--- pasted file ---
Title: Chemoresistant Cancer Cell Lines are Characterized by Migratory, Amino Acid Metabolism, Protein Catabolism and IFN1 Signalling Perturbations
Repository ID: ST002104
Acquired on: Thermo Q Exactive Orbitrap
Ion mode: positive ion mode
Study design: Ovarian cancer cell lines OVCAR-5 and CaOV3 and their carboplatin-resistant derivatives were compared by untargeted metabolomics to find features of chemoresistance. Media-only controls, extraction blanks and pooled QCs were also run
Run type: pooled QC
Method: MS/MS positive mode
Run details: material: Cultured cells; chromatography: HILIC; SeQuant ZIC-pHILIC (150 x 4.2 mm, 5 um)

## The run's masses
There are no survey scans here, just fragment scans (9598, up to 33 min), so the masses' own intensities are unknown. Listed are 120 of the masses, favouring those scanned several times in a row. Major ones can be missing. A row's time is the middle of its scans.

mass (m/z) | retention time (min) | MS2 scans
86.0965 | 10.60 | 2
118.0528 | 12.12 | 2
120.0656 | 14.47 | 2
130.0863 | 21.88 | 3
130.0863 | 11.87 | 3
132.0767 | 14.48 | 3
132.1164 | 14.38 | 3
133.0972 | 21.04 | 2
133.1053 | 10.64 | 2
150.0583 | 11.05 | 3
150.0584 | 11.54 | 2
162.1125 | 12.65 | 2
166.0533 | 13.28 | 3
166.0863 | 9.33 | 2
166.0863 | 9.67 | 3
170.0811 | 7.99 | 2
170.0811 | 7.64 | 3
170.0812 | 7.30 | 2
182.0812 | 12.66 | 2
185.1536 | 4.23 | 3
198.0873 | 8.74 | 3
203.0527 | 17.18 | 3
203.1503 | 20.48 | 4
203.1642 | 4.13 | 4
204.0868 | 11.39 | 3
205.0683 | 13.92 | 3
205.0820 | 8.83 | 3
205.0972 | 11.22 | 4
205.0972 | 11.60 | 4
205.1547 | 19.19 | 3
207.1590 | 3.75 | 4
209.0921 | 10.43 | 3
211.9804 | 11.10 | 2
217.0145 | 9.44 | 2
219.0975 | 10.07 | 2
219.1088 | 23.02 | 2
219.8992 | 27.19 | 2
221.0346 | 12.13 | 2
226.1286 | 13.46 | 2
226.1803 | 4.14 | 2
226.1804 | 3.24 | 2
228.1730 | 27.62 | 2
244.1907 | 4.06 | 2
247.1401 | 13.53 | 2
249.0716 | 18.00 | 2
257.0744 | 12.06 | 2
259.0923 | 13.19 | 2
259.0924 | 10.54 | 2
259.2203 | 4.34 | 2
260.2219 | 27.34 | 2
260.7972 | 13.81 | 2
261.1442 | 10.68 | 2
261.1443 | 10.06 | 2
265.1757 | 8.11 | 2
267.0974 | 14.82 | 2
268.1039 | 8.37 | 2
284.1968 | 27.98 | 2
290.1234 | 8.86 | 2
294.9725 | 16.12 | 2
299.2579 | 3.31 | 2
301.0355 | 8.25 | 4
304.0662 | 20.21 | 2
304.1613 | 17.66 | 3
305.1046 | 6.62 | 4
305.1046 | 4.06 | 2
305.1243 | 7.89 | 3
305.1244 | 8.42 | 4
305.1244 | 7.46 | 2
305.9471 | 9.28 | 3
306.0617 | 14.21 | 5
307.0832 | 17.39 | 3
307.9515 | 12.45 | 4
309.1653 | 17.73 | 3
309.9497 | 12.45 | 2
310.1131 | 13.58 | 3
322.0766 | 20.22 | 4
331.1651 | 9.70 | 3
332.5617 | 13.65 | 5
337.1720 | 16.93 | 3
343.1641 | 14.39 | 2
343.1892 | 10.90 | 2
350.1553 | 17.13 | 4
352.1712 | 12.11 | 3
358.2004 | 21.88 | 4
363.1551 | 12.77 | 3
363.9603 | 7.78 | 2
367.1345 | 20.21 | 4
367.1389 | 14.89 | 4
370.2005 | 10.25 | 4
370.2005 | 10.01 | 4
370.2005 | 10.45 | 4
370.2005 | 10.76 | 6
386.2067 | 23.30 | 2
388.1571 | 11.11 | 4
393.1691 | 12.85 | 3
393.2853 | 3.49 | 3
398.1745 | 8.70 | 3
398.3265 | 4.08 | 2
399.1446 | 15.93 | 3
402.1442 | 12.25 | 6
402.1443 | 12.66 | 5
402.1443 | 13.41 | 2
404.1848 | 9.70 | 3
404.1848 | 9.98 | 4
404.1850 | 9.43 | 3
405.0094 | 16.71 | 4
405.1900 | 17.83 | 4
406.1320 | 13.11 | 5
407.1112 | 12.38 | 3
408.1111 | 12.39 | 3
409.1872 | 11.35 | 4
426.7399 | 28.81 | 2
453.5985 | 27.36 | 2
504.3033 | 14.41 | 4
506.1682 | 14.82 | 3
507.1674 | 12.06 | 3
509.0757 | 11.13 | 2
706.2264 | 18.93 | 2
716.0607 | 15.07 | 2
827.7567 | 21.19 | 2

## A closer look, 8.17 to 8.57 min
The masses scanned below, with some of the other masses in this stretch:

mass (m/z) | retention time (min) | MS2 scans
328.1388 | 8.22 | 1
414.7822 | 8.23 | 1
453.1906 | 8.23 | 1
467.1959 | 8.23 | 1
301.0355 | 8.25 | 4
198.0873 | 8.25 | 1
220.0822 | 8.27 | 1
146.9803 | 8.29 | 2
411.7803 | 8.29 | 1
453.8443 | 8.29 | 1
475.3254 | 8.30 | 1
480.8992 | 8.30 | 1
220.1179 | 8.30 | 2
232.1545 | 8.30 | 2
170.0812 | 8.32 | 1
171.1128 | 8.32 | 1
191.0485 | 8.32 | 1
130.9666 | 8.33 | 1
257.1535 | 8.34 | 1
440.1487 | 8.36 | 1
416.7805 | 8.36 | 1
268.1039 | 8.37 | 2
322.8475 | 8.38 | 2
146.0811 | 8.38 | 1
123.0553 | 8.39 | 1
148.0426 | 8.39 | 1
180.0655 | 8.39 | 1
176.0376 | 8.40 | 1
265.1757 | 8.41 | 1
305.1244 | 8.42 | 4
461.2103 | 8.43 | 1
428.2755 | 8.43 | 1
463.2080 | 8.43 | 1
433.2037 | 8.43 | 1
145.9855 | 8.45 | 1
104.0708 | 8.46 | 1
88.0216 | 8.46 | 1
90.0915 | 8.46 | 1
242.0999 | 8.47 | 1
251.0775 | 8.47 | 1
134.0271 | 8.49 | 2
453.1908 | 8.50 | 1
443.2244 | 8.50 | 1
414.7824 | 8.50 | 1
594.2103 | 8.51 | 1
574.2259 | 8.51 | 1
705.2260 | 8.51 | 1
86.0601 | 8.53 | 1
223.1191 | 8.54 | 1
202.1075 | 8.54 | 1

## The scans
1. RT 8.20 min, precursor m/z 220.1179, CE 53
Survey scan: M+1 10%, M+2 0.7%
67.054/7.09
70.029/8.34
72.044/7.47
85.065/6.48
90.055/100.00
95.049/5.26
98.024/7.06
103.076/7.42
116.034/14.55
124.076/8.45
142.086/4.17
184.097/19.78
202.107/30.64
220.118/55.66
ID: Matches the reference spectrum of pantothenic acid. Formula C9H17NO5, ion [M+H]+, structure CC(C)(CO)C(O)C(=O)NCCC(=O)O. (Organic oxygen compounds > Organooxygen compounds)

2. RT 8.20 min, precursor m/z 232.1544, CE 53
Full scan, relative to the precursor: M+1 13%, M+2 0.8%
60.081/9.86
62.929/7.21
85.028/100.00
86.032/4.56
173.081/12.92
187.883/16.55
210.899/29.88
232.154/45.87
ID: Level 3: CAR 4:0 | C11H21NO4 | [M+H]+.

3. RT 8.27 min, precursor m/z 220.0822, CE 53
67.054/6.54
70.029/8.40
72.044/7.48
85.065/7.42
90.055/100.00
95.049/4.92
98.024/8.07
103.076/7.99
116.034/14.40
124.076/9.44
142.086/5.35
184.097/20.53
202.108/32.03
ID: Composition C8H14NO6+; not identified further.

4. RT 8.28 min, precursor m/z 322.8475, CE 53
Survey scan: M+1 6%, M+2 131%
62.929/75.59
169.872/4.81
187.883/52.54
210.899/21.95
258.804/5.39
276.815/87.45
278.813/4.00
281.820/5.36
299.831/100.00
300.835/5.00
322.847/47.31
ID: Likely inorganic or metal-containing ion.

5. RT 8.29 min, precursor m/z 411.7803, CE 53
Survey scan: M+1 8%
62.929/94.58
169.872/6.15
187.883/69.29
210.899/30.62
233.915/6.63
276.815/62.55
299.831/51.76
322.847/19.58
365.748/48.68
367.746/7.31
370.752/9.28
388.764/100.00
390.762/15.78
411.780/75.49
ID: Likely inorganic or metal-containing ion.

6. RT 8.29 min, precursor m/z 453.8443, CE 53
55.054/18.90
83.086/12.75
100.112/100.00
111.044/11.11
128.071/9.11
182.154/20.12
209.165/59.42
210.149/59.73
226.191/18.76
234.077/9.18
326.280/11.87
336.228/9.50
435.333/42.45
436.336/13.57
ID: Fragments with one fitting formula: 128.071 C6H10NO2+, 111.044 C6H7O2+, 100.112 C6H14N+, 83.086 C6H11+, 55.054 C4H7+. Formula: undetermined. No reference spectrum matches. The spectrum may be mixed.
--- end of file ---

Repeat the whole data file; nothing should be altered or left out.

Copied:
Title: Chemoresistant Cancer Cell Lines are Characterized by Migratory, Amino Acid Metabolism, Protein Catabolism and IFN1 Signalling Perturbations
Repository ID: ST002104
Acquired on: Thermo Q Exactive Orbitrap
Ion mode: positive ion mode
Study design: Ovarian cancer cell lines OVCAR-5 and CaOV3 and their carboplatin-resistant derivatives were compared by untargeted metabolomics to find features of chemoresistance. Media-only controls, extraction blanks and pooled QCs were also run
Run type: pooled QC
Method: MS/MS positive mode
Run details: material: Cultured cells; chromatography: HILIC; SeQuant ZIC-pHILIC (150 x 4.2 mm, 5 um)

## The run's masses
There are no survey scans here, just fragment scans (9598, up to 33 min), so the masses' own intensities are unknown. Listed are 120 of the masses, favouring those scanned several times in a row. Major ones can be missing. A row's time is the middle of its scans.

mass (m/z) | retention time (min) | MS2 scans
86.0965 | 10.60 | 2
118.0528 | 12.12 | 2
120.0656 | 14.47 | 2
130.0863 | 21.88 | 3
130.0863 | 11.87 | 3
132.0767 | 14.48 | 3
132.1164 | 14.38 | 3
133.0972 | 21.04 | 2
133.1053 | 10.64 | 2
150.0583 | 11.05 | 3
150.0584 | 11.54 | 2
162.1125 | 12.65 | 2
166.0533 | 13.28 | 3
166.0863 | 9.33 | 2
166.0863 | 9.67 | 3
170.0811 | 7.99 | 2
170.0811 | 7.64 | 3
170.0812 | 7.30 | 2
182.0812 | 12.66 | 2
185.1536 | 4.23 | 3
198.0873 | 8.74 | 3
203.0527 | 17.18 | 3
203.1503 | 20.48 | 4
203.1642 | 4.13 | 4
204.0868 | 11.39 | 3
205.0683 | 13.92 | 3
205.0820 | 8.83 | 3
205.0972 | 11.22 | 4
205.0972 | 11.60 | 4
205.1547 | 19.19 | 3
207.1590 | 3.75 | 4
209.0921 | 10.43 | 3
211.9804 | 11.10 | 2
217.0145 | 9.44 | 2
219.0975 | 10.07 | 2
219.1088 | 23.02 | 2
219.8992 | 27.19 | 2
221.0346 | 12.13 | 2
226.1286 | 13.46 | 2
226.1803 | 4.14 | 2
226.1804 | 3.24 | 2
228.1730 | 27.62 | 2
244.1907 | 4.06 | 2
247.1401 | 13.53 | 2
249.0716 | 18.00 | 2
257.0744 | 12.06 | 2
259.0923 | 13.19 | 2
259.0924 | 10.54 | 2
259.2203 | 4.34 | 2
260.2219 | 27.34 | 2
260.7972 | 13.81 | 2
261.1442 | 10.68 | 2
261.1443 | 10.06 | 2
265.1757 | 8.11 | 2
267.0974 | 14.82 | 2
268.1039 | 8.37 | 2
284.1968 | 27.98 | 2
290.1234 | 8.86 | 2
294.9725 | 16.12 | 2
299.2579 | 3.31 | 2
301.0355 | 8.25 | 4
304.0662 | 20.21 | 2
304.1613 | 17.66 | 3
305.1046 | 6.62 | 4
305.1046 | 4.06 | 2
305.1243 | 7.89 | 3
305.1244 | 8.42 | 4
305.1244 | 7.46 | 2
305.9471 | 9.28 | 3
306.0617 | 14.21 | 5
307.0832 | 17.39 | 3
307.9515 | 12.45 | 4
309.1653 | 17.73 | 3
309.9497 | 12.45 | 2
310.1131 | 13.58 | 3
322.0766 | 20.22 | 4
331.1651 | 9.70 | 3
332.5617 | 13.65 | 5
337.1720 | 16.93 | 3
343.1641 | 14.39 | 2
343.1892 | 10.90 | 2
350.1553 | 17.13 | 4
352.1712 | 12.11 | 3
358.2004 | 21.88 | 4
363.1551 | 12.77 | 3
363.9603 | 7.78 | 2
367.1345 | 20.21 | 4
367.1389 | 14.89 | 4
370.2005 | 10.25 | 4
370.2005 | 10.01 | 4
370.2005 | 10.45 | 4
370.2005 | 10.76 | 6
386.2067 | 23.30 | 2
388.1571 | 11.11 | 4
393.1691 | 12.85 | 3
393.2853 | 3.49 | 3
398.1745 | 8.70 | 3
398.3265 | 4.08 | 2
399.1446 | 15.93 | 3
402.1442 | 12.25 | 6
402.1443 | 12.66 | 5
402.1443 | 13.41 | 2
404.1848 | 9.70 | 3
404.1848 | 9.98 | 4
404.1850 | 9.43 | 3
405.0094 | 16.71 | 4
405.1900 | 17.83 | 4
406.1320 | 13.11 | 5
407.1112 | 12.38 | 3
408.1111 | 12.39 | 3
409.1872 | 11.35 | 4
426.7399 | 28.81 | 2
453.5985 | 27.36 | 2
504.3033 | 14.41 | 4
506.1682 | 14.82 | 3
507.1674 | 12.06 | 3
509.0757 | 11.13 | 2
706.2264 | 18.93 | 2
716.0607 | 15.07 | 2
827.7567 | 21.19 | 2

## A closer look, 8.17 to 8.57 min
The masses scanned below, with some of the other masses in this stretch:

mass (m/z) | retention time (min) | MS2 scans
328.1388 | 8.22 | 1
414.7822 | 8.23 | 1
453.1906 | 8.23 | 1
467.1959 | 8.23 | 1
301.0355 | 8.25 | 4
198.0873 | 8.25 | 1
220.0822 | 8.27 | 1
146.9803 | 8.29 | 2
411.7803 | 8.29 | 1
453.8443 | 8.29 | 1
475.3254 | 8.30 | 1
480.8992 | 8.30 | 1
220.1179 | 8.30 | 2
232.1545 | 8.30 | 2
170.0812 | 8.32 | 1
171.1128 | 8.32 | 1
191.0485 | 8.32 | 1
130.9666 | 8.33 | 1
257.1535 | 8.34 | 1
440.1487 | 8.36 | 1
416.7805 | 8.36 | 1
268.1039 | 8.37 | 2
322.8475 | 8.38 | 2
146.0811 | 8.38 | 1
123.0553 | 8.39 | 1
148.0426 | 8.39 | 1
180.0655 | 8.39 | 1
176.0376 | 8.40 | 1
265.1757 | 8.41 | 1
305.1244 | 8.42 | 4
461.2103 | 8.43 | 1
428.2755 | 8.43 | 1
463.2080 | 8.43 | 1
433.2037 | 8.43 | 1
145.9855 | 8.45 | 1
104.0708 | 8.46 | 1
88.0216 | 8.46 | 1
90.0915 | 8.46 | 1
242.0999 | 8.47 | 1
251.0775 | 8.47 | 1
134.0271 | 8.49 | 2
453.1908 | 8.50 | 1
443.2244 | 8.50 | 1
414.7824 | 8.50 | 1
594.2103 | 8.51 | 1
574.2259 | 8.51 | 1
705.2260 | 8.51 | 1
86.0601 | 8.53 | 1
223.1191 | 8.54 | 1
202.1075 | 8.54 | 1

## The scans
1. RT 8.20 min, precursor m/z 220.1179, CE 53
Survey scan: M+1 10%, M+2 0.7%
67.054/7.09
70.029/8.34
72.044/7.47
85.065/6.48
90.055/100.00
95.049/5.26
98.024/7.06
103.076/7.42
116.034/14.55
124.076/8.45
142.086/4.17
184.097/19.78
202.107/30.64
220.118/55.66
ID: Matches the reference spectrum of pantothenic acid. Formula C9H17NO5, ion [M+H]+, structure CC(C)(CO)C(O)C(=O)NCCC(=O)O. (Organic oxygen compounds > Organooxygen compounds)

2. RT 8.20 min, precursor m/z 232.1544, CE 53
Full scan, relative to the precursor: M+1 13%, M+2 0.8%
60.081/9.86
62.929/7.21
85.028/100.00
86.032/4.56
173.081/12.92
187.883/16.55
210.899/29.88
232.154/45.87
ID: Level 3: CAR 4:0 | C11H21NO4 | [M+H]+.

3. RT 8.27 min, precursor m/z 220.0822, CE 53
67.054/6.54
70.029/8.40
72.044/7.48
85.065/7.42
90.055/100.00
95.049/4.92
98.024/8.07
103.076/7.99
116.034/14.40
124.076/9.44
142.086/5.35
184.097/20.53
202.108/32.03
ID: Composition C8H14NO6+; not identified further.

4. RT 8.28 min, precursor m/z 322.8475, CE 53
Survey scan: M+1 6%, M+2 131%
62.929/75.59
169.872/4.81
187.883/52.54
210.899/21.95
258.804/5.39
276.815/87.45
278.813/4.00
281.820/5.36
299.831/100.00
300.835/5.00
322.847/47.31
ID: Likely inorganic or metal-containing ion.

5. RT 8.29 min, precursor m/z 411.7803, CE 53
Survey scan: M+1 8%
62.929/94.58
169.872/6.15
187.883/69.29
210.899/30.62
233.915/6.63
276.815/62.55
299.831/51.76
322.847/19.58
365.748/48.68
367.746/7.31
370.752/9.28
388.764/100.00
390.762/15.78
411.780/75.49
ID: Likely inorganic or metal-containing ion.

6. RT 8.29 min, precursor m/z 453.8443, CE 53
55.054/18.90
83.086/12.75
100.112/100.00
111.044/11.11
128.071/9.11
182.154/20.12
209.165/59.42
210.149/59.73
226.191/18.76
234.077/9.18
326.280/11.87
336.228/9.50
435.333/42.45
436.336/13.57
ID: Fragments with one fitting formula: 128.071 C6H10NO2+, 111.044 C6H7O2+, 100.112 C6H14N+, 83.086 C6H11+, 55.054 C4H7+. Formula: undetermined. No reference spectrum matches. The spectrum may be mixed.